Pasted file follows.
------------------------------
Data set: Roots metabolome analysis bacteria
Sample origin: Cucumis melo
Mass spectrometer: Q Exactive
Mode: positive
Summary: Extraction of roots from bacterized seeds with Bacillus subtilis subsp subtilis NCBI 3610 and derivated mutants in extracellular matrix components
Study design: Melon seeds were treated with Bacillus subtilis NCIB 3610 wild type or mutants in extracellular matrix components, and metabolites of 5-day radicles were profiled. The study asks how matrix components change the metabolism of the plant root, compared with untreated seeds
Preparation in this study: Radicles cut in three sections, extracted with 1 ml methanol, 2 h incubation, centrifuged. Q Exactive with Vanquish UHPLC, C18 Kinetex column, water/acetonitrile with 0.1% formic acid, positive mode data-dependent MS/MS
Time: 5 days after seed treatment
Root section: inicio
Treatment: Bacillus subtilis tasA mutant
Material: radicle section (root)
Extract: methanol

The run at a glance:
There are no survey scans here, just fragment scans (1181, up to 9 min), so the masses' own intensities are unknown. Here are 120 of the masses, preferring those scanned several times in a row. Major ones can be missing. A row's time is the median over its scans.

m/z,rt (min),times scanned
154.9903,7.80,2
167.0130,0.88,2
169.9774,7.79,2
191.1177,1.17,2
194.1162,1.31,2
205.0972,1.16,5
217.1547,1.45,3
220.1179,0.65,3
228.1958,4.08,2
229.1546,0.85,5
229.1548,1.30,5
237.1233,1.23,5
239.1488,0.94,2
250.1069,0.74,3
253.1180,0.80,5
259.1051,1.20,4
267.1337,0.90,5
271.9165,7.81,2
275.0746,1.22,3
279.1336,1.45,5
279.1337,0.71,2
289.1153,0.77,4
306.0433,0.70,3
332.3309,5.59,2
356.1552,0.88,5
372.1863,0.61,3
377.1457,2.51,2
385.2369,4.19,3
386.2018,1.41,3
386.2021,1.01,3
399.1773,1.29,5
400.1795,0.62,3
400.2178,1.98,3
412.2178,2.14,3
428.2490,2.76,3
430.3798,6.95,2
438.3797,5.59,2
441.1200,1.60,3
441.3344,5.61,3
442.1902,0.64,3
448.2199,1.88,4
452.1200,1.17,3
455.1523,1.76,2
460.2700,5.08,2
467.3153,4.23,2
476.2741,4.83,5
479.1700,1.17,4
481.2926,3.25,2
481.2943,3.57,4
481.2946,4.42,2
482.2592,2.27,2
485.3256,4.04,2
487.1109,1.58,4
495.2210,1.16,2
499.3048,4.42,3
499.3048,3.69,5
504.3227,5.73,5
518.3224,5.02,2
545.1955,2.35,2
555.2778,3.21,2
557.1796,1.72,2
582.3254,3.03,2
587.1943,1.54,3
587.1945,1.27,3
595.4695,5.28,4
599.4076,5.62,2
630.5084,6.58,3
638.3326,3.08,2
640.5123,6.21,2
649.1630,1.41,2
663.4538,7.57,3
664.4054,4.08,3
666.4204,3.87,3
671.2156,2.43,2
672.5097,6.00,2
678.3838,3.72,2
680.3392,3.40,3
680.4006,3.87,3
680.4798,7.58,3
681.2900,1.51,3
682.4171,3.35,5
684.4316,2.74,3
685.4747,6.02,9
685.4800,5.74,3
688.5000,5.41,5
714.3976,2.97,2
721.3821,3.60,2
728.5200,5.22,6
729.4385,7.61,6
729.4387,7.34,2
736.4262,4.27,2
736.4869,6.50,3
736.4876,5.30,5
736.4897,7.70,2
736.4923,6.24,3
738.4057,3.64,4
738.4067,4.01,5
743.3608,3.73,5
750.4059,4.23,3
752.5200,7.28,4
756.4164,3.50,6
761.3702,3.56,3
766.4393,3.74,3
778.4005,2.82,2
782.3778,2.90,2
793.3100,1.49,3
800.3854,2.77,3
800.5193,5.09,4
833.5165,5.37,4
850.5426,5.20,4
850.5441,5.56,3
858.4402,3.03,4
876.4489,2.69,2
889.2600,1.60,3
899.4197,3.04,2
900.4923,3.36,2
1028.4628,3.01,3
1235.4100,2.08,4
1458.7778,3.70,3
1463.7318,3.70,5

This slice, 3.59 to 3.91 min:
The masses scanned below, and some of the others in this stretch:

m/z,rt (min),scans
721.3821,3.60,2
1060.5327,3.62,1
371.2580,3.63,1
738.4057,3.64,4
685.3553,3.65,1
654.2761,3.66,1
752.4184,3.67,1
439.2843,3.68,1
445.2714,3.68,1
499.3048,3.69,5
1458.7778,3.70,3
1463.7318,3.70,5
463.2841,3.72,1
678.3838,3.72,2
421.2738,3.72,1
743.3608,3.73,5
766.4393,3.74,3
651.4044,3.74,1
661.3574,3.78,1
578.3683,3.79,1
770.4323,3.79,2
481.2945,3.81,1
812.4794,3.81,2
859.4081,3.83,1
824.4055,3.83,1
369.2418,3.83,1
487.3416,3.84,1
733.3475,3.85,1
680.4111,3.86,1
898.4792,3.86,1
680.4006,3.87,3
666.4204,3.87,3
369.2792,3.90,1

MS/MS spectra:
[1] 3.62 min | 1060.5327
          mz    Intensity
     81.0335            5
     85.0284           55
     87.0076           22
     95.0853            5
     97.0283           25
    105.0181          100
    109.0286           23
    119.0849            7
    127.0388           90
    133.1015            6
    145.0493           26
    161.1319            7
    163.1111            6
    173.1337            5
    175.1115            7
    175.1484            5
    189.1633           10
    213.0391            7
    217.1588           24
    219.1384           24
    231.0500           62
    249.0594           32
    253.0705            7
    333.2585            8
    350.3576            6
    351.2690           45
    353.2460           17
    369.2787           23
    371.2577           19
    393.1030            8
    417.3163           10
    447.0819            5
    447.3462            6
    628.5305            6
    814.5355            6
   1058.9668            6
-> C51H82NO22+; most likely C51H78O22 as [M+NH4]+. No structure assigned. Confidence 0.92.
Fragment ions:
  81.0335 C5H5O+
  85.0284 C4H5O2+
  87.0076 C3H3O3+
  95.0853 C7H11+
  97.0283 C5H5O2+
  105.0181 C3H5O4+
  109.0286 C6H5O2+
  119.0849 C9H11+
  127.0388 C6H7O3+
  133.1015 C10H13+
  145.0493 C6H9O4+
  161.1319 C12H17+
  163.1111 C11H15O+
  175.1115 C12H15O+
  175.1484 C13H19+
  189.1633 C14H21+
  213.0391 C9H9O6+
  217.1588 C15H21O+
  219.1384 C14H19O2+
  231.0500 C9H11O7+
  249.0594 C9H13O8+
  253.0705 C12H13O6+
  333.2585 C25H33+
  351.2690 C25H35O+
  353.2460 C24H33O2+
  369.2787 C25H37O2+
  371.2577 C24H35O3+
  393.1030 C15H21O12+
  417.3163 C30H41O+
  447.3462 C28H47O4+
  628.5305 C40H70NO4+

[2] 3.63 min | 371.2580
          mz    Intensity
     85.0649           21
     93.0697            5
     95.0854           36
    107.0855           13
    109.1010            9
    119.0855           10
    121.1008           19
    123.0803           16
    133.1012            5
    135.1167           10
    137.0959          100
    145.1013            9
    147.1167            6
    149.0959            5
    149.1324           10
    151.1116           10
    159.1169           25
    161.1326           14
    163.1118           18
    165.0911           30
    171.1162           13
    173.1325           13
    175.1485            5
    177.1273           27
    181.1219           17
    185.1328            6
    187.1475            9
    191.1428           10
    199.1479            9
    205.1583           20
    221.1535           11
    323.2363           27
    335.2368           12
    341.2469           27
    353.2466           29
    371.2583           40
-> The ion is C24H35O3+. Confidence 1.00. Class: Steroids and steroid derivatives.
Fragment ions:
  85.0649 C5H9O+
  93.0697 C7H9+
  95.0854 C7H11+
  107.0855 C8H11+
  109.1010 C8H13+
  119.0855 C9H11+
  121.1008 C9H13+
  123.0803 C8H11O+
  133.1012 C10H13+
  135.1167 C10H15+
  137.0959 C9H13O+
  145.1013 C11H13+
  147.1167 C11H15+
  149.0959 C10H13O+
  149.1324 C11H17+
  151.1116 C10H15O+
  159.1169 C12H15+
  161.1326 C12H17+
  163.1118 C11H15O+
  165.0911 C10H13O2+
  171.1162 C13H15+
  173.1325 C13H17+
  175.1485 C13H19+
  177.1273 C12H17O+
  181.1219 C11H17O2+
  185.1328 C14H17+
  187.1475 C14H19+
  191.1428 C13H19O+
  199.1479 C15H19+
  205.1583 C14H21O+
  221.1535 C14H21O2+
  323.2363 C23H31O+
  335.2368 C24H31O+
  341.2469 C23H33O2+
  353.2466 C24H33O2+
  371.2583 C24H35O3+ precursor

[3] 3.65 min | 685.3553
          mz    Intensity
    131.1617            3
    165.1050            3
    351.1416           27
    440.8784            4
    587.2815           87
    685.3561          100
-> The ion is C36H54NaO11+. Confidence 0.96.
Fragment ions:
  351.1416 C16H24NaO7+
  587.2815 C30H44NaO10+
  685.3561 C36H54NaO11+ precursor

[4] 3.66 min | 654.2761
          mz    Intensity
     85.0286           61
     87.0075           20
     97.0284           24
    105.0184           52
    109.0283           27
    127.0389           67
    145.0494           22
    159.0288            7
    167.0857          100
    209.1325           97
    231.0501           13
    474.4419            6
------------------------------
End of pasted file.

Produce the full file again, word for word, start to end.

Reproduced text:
Data set: Roots metabolome analysis bacteria
Sample origin: Cucumis melo
Mass spectrometer: Q Exactive
Mode: positive
Summary: Extraction of roots from bacterized seeds with Bacillus subtilis subsp subtilis NCBI 3610 and derivated mutants in extracellular matrix components
Study design: Melon seeds were treated with Bacillus subtilis NCIB 3610 wild type or mutants in extracellular matrix components, and metabolites of 5-day radicles were profiled. The study asks how matrix components change the metabolism of the plant root, compared with untreated seeds
Preparation in this study: Radicles cut in three sections, extracted with 1 ml methanol, 2 h incubation, centrifuged. Q Exactive with Vanquish UHPLC, C18 Kinetex column, water/acetonitrile with 0.1% formic acid, positive mode data-dependent MS/MS
Time: 5 days after seed treatment
Root section: inicio
Treatment: Bacillus subtilis tasA mutant
Material: radicle section (root)
Extract: methanol

The run at a glance:
There are no survey scans here, just fragment scans (1181, up to 9 min), so the masses' own intensities are unknown. Here are 120 of the masses, preferring those scanned several times in a row. Major ones can be missing. A row's time is the median over its scans.

m/z,rt (min),times scanned
154.9903,7.80,2
167.0130,0.88,2
169.9774,7.79,2
191.1177,1.17,2
194.1162,1.31,2
205.0972,1.16,5
217.1547,1.45,3
220.1179,0.65,3
228.1958,4.08,2
229.1546,0.85,5
229.1548,1.30,5
237.1233,1.23,5
239.1488,0.94,2
250.1069,0.74,3
253.1180,0.80,5
259.1051,1.20,4
267.1337,0.90,5
271.9165,7.81,2
275.0746,1.22,3
279.1336,1.45,5
279.1337,0.71,2
289.1153,0.77,4
306.0433,0.70,3
332.3309,5.59,2
356.1552,0.88,5
372.1863,0.61,3
377.1457,2.51,2
385.2369,4.19,3
386.2018,1.41,3
386.2021,1.01,3
399.1773,1.29,5
400.1795,0.62,3
400.2178,1.98,3
412.2178,2.14,3
428.2490,2.76,3
430.3798,6.95,2
438.3797,5.59,2
441.1200,1.60,3
441.3344,5.61,3
442.1902,0.64,3
448.2199,1.88,4
452.1200,1.17,3
455.1523,1.76,2
460.2700,5.08,2
467.3153,4.23,2
476.2741,4.83,5
479.1700,1.17,4
481.2926,3.25,2
481.2943,3.57,4
481.2946,4.42,2
482.2592,2.27,2
485.3256,4.04,2
487.1109,1.58,4
495.2210,1.16,2
499.3048,4.42,3
499.3048,3.69,5
504.3227,5.73,5
518.3224,5.02,2
545.1955,2.35,2
555.2778,3.21,2
557.1796,1.72,2
582.3254,3.03,2
587.1943,1.54,3
587.1945,1.27,3
595.4695,5.28,4
599.4076,5.62,2
630.5084,6.58,3
638.3326,3.08,2
640.5123,6.21,2
649.1630,1.41,2
663.4538,7.57,3
664.4054,4.08,3
666.4204,3.87,3
671.2156,2.43,2
672.5097,6.00,2
678.3838,3.72,2
680.3392,3.40,3
680.4006,3.87,3
680.4798,7.58,3
681.2900,1.51,3
682.4171,3.35,5
684.4316,2.74,3
685.4747,6.02,9
685.4800,5.74,3
688.5000,5.41,5
714.3976,2.97,2
721.3821,3.60,2
728.5200,5.22,6
729.4385,7.61,6
729.4387,7.34,2
736.4262,4.27,2
736.4869,6.50,3
736.4876,5.30,5
736.4897,7.70,2
736.4923,6.24,3
738.4057,3.64,4
738.4067,4.01,5
743.3608,3.73,5
750.4059,4.23,3
752.5200,7.28,4
756.4164,3.50,6
761.3702,3.56,3
766.4393,3.74,3
778.4005,2.82,2
782.3778,2.90,2
793.3100,1.49,3
800.3854,2.77,3
800.5193,5.09,4
833.5165,5.37,4
850.5426,5.20,4
850.5441,5.56,3
858.4402,3.03,4
876.4489,2.69,2
889.2600,1.60,3
899.4197,3.04,2
900.4923,3.36,2
1028.4628,3.01,3
1235.4100,2.08,4
1458.7778,3.70,3
1463.7318,3.70,5

This slice, 3.59 to 3.91 min:
The masses scanned below, and some of the others in this stretch:

m/z,rt (min),scans
721.3821,3.60,2
1060.5327,3.62,1
371.2580,3.63,1
738.4057,3.64,4
685.3553,3.65,1
654.2761,3.66,1
752.4184,3.67,1
439.2843,3.68,1
445.2714,3.68,1
499.3048,3.69,5
1458.7778,3.70,3
1463.7318,3.70,5
463.2841,3.72,1
678.3838,3.72,2
421.2738,3.72,1
743.3608,3.73,5
766.4393,3.74,3
651.4044,3.74,1
661.3574,3.78,1
578.3683,3.79,1
770.4323,3.79,2
481.2945,3.81,1
812.4794,3.81,2
859.4081,3.83,1
824.4055,3.83,1
369.2418,3.83,1
487.3416,3.84,1
733.3475,3.85,1
680.4111,3.86,1
898.4792,3.86,1
680.4006,3.87,3
666.4204,3.87,3
369.2792,3.90,1

MS/MS spectra:
[1] 3.62 min | 1060.5327
          mz    Intensity
     81.0335            5
     85.0284           55
     87.0076           22
     95.0853            5
     97.0283           25
    105.0181          100
    109.0286           23
    119.0849            7
    127.0388           90
    133.1015            6
    145.0493           26
    161.1319            7
    163.1111            6
    173.1337            5
    175.1115            7
    175.1484            5
    189.1633           10
    213.0391            7
    217.1588           24
    219.1384           24
    231.0500           62
    249.0594           32
    253.0705            7
    333.2585            8
    350.3576            6
    351.2690           45
    353.2460           17
    369.2787           23
    371.2577           19
    393.1030            8
    417.3163           10
    447.0819            5
    447.3462            6
    628.5305            6
    814.5355            6
   1058.9668            6
-> C51H82NO22+; most likely C51H78O22 as [M+NH4]+. No structure assigned. Confidence 0.92.
Fragment ions:
  81.0335 C5H5O+
  85.0284 C4H5O2+
  87.0076 C3H3O3+
  95.0853 C7H11+
  97.0283 C5H5O2+
  105.0181 C3H5O4+
  109.0286 C6H5O2+
  119.0849 C9H11+
  127.0388 C6H7O3+
  133.1015 C10H13+
  145.0493 C6H9O4+
  161.1319 C12H17+
  163.1111 C11H15O+
  175.1115 C12H15O+
  175.1484 C13H19+
  189.1633 C14H21+
  213.0391 C9H9O6+
  217.1588 C15H21O+
  219.1384 C14H19O2+
  231.0500 C9H11O7+
  249.0594 C9H13O8+
  253.0705 C12H13O6+
  333.2585 C25H33+
  351.2690 C25H35O+
  353.2460 C24H33O2+
  369.2787 C25H37O2+
  371.2577 C24H35O3+
  393.1030 C15H21O12+
  417.3163 C30H41O+
  447.3462 C28H47O4+
  628.5305 C40H70NO4+

[2] 3.63 min | 371.2580
          mz    Intensity
     85.0649           21
     93.0697            5
     95.0854           36
    107.0855           13
    109.1010            9
    119.0855           10
    121.1008           19
    123.0803           16
    133.1012            5
    135.1167           10
    137.0959          100
    145.1013            9
    147.1167            6
    149.0959            5
    149.1324           10
    151.1116           10
    159.1169           25
    161.1326           14
    163.1118           18
    165.0911           30
    171.1162           13
    173.1325           13
    175.1485            5
    177.1273           27
    181.1219           17
    185.1328            6
    187.1475            9
    191.1428           10
    199.1479            9
    205.1583           20
    221.1535           11
    323.2363           27
    335.2368           12
    341.2469           27
    353.2466           29
    371.2583           40
-> The ion is C24H35O3+. Confidence 1.00. Class: Steroids and steroid derivatives.
Fragment ions:
  85.0649 C5H9O+
  93.0697 C7H9+
  95.0854 C7H11+
  107.0855 C8H11+
  109.1010 C8H13+
  119.0855 C9H11+
  121.1008 C9H13+
  123.0803 C8H11O+
  133.1012 C10H13+
  135.1167 C10H15+
  137.0959 C9H13O+
  145.1013 C11H13+
  147.1167 C11H15+
  149.0959 C10H13O+
  149.1324 C11H17+
  151.1116 C10H15O+
  159.1169 C12H15+
  161.1326 C12H17+
  163.1118 C11H15O+
  165.0911 C10H13O2+
  171.1162 C13H15+
  173.1325 C13H17+
  175.1485 C13H19+
  177.1273 C12H17O+
  181.1219 C11H17O2+
  185.1328 C14H17+
  187.1475 C14H19+
  191.1428 C13H19O+
  199.1479 C15H19+
  205.1583 C14H21O+
  221.1535 C14H21O2+
  323.2363 C23H31O+
  335.2368 C24H31O+
  341.2469 C23H33O2+
  353.2466 C24H33O2+
  371.2583 C24H35O3+ precursor

[3] 3.65 min | 685.3553
          mz    Intensity
    131.1617            3
    165.1050            3
    351.1416           27
    440.8784            4
    587.2815           87
    685.3561          100
-> The ion is C36H54NaO11+. Confidence 0.96.
Fragment ions:
  351.1416 C16H24NaO7+
  587.2815 C30H44NaO10+
  685.3561 C36H54NaO11+ precursor

[4] 3.66 min | 654.2761
          mz    Intensity
     85.0286           61
     87.0075           20
     97.0284           24
    105.0184           52
    109.0283           27
    127.0389           67
    145.0494           22
    159.0288            7
    167.0857          100
    209.1325           97
    231.0501           13
    474.4419            6